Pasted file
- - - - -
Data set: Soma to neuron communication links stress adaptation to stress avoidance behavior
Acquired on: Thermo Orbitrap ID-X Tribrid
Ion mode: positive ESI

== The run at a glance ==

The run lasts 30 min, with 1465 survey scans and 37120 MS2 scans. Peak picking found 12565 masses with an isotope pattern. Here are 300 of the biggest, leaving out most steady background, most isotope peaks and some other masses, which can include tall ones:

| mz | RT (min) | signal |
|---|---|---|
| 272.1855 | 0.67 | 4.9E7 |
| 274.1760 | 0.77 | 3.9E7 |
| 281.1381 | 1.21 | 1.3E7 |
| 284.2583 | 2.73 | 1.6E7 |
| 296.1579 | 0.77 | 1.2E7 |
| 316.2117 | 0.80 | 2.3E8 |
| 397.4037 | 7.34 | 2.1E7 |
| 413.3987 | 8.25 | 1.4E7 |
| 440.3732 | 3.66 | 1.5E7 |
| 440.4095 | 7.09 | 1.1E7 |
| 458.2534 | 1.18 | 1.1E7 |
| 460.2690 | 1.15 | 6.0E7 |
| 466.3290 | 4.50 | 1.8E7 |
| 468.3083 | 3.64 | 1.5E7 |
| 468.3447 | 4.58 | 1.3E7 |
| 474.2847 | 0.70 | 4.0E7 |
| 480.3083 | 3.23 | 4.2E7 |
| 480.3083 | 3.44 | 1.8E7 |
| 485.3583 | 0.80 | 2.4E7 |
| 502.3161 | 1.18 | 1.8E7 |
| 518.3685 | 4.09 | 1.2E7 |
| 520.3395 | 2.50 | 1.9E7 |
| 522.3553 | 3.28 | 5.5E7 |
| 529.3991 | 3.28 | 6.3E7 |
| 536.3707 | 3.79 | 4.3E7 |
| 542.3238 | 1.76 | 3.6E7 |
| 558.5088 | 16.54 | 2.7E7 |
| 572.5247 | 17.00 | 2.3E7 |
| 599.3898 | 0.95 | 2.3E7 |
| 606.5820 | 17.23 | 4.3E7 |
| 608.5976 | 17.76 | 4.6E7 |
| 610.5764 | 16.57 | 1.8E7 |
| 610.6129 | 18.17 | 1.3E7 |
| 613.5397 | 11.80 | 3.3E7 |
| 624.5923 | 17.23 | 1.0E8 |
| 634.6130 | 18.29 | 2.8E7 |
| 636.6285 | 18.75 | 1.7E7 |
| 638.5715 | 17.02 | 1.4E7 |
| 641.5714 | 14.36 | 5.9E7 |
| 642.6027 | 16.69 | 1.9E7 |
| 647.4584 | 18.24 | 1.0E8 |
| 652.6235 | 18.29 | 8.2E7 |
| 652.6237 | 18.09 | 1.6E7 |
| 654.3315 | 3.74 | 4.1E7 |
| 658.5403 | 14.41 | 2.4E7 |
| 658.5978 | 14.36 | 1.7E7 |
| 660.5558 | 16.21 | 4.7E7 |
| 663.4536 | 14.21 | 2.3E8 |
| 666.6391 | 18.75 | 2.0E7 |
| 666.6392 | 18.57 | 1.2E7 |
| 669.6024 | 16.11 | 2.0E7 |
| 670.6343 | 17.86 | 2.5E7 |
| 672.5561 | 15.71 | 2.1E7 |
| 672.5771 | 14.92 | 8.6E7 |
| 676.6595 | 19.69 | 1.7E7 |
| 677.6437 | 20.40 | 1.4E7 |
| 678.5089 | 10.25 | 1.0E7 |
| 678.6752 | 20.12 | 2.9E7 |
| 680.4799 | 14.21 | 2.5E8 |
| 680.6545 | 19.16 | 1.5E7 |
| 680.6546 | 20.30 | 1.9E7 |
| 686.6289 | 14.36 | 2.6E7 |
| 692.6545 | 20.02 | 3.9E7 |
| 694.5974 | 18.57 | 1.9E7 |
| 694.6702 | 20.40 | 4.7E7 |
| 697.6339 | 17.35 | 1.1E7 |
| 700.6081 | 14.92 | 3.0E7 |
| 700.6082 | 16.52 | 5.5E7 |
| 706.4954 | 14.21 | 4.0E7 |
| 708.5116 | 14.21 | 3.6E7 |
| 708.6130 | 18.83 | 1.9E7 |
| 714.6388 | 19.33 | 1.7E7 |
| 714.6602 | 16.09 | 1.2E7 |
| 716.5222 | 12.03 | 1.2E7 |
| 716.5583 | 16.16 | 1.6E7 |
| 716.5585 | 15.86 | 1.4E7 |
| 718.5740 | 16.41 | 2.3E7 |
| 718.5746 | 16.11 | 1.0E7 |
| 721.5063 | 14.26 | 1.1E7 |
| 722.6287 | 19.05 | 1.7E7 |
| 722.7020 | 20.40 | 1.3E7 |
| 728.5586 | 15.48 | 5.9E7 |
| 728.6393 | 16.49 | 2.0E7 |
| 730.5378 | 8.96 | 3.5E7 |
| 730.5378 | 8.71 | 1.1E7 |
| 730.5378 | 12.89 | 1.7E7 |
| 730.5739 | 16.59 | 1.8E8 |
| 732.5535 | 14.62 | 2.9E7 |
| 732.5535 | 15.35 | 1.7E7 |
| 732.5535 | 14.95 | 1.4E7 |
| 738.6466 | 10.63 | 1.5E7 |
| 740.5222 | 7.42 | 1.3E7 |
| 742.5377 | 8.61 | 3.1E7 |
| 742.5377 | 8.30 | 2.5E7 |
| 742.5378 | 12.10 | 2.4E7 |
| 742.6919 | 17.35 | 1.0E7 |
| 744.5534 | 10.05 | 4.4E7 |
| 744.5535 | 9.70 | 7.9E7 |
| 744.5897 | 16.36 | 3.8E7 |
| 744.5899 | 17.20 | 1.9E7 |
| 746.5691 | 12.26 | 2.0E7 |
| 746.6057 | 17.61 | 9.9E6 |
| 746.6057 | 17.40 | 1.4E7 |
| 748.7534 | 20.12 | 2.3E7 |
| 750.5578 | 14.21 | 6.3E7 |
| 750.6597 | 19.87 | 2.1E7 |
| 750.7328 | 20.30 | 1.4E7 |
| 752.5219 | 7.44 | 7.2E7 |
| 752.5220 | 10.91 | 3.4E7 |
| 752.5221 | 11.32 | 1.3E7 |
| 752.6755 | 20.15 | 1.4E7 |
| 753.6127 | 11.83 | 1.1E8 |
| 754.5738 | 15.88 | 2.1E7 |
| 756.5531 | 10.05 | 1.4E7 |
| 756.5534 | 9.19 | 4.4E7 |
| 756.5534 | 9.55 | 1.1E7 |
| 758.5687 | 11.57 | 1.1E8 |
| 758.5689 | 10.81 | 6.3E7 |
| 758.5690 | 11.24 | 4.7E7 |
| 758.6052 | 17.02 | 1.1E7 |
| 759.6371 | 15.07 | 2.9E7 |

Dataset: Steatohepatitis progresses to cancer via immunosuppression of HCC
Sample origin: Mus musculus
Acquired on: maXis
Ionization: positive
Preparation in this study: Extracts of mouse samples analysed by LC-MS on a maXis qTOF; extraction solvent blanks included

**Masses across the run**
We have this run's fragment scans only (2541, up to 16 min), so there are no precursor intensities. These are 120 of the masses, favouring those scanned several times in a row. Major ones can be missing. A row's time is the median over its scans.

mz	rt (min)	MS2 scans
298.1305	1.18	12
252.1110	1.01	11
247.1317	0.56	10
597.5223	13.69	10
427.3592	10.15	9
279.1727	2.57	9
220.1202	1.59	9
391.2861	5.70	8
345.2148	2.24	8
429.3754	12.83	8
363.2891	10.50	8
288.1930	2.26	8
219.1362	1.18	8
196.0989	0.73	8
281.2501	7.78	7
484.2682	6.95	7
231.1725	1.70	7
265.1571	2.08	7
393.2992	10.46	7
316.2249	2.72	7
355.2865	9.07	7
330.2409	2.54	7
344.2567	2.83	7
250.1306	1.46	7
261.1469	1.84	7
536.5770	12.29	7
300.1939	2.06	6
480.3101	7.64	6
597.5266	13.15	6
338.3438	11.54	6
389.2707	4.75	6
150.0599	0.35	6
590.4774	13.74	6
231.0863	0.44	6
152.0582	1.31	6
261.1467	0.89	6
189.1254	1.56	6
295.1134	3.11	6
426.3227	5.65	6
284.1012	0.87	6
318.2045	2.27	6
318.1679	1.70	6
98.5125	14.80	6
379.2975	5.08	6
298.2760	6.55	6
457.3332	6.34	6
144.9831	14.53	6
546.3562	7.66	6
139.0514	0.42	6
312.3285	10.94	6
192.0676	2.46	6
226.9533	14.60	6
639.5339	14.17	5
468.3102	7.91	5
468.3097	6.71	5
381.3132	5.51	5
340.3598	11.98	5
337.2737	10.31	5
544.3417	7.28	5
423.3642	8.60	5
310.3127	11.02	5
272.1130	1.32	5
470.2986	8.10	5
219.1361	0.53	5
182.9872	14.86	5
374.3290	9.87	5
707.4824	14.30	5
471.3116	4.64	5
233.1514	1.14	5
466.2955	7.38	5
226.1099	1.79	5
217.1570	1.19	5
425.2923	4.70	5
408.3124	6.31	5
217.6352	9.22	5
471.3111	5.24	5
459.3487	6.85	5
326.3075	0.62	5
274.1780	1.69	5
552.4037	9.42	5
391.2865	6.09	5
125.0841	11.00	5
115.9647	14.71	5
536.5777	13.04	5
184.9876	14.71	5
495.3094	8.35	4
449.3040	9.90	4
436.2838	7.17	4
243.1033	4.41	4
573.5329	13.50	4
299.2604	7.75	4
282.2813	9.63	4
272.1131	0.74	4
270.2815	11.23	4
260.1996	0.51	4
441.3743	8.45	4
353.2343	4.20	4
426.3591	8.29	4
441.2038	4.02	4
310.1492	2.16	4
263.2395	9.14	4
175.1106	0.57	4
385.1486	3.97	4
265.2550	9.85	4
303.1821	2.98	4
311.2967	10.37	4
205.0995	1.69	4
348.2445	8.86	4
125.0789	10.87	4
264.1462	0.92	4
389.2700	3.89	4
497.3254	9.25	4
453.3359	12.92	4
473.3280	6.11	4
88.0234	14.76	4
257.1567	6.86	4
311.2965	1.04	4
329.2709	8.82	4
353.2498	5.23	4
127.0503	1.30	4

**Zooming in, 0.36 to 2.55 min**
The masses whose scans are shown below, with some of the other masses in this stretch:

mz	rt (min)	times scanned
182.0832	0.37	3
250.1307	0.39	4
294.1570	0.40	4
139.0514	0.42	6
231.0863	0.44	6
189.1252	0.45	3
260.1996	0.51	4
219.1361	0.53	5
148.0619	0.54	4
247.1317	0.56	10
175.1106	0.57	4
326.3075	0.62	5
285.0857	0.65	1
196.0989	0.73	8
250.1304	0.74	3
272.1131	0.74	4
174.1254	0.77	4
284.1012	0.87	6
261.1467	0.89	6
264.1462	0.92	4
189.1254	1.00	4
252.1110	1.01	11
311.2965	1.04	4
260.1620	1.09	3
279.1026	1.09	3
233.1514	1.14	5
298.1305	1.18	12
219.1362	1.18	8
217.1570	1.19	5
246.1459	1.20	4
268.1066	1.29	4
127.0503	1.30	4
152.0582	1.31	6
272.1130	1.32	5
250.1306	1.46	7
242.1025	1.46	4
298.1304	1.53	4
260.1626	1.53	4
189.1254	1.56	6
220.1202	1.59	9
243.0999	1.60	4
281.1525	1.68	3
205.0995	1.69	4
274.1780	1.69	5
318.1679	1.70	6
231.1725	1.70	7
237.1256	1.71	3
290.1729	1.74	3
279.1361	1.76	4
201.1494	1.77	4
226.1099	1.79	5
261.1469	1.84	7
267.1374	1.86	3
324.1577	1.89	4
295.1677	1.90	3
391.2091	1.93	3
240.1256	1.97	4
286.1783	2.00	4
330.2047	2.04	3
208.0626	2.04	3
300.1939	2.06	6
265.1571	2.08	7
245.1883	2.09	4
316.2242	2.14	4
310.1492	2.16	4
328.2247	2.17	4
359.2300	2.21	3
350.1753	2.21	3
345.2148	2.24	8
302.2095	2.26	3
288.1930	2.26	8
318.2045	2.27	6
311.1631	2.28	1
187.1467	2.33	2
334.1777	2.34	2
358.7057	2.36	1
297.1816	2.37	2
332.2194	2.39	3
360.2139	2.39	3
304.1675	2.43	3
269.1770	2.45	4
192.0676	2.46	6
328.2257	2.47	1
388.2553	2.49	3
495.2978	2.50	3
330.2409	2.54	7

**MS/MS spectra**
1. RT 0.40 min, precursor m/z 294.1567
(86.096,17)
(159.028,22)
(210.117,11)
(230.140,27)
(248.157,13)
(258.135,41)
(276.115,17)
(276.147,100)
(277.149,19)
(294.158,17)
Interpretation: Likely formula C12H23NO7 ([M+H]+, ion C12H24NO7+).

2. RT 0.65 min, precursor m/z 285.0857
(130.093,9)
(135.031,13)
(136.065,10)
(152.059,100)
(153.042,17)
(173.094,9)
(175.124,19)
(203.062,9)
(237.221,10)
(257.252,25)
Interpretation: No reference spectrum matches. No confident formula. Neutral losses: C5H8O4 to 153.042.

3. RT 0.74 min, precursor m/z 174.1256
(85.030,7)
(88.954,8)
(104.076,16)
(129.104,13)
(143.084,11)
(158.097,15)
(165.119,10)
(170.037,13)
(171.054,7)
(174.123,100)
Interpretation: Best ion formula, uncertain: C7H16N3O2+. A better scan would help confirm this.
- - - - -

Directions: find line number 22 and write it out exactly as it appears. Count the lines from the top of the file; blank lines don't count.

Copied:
| 468.3447 | 4.58 | 1.3E7 |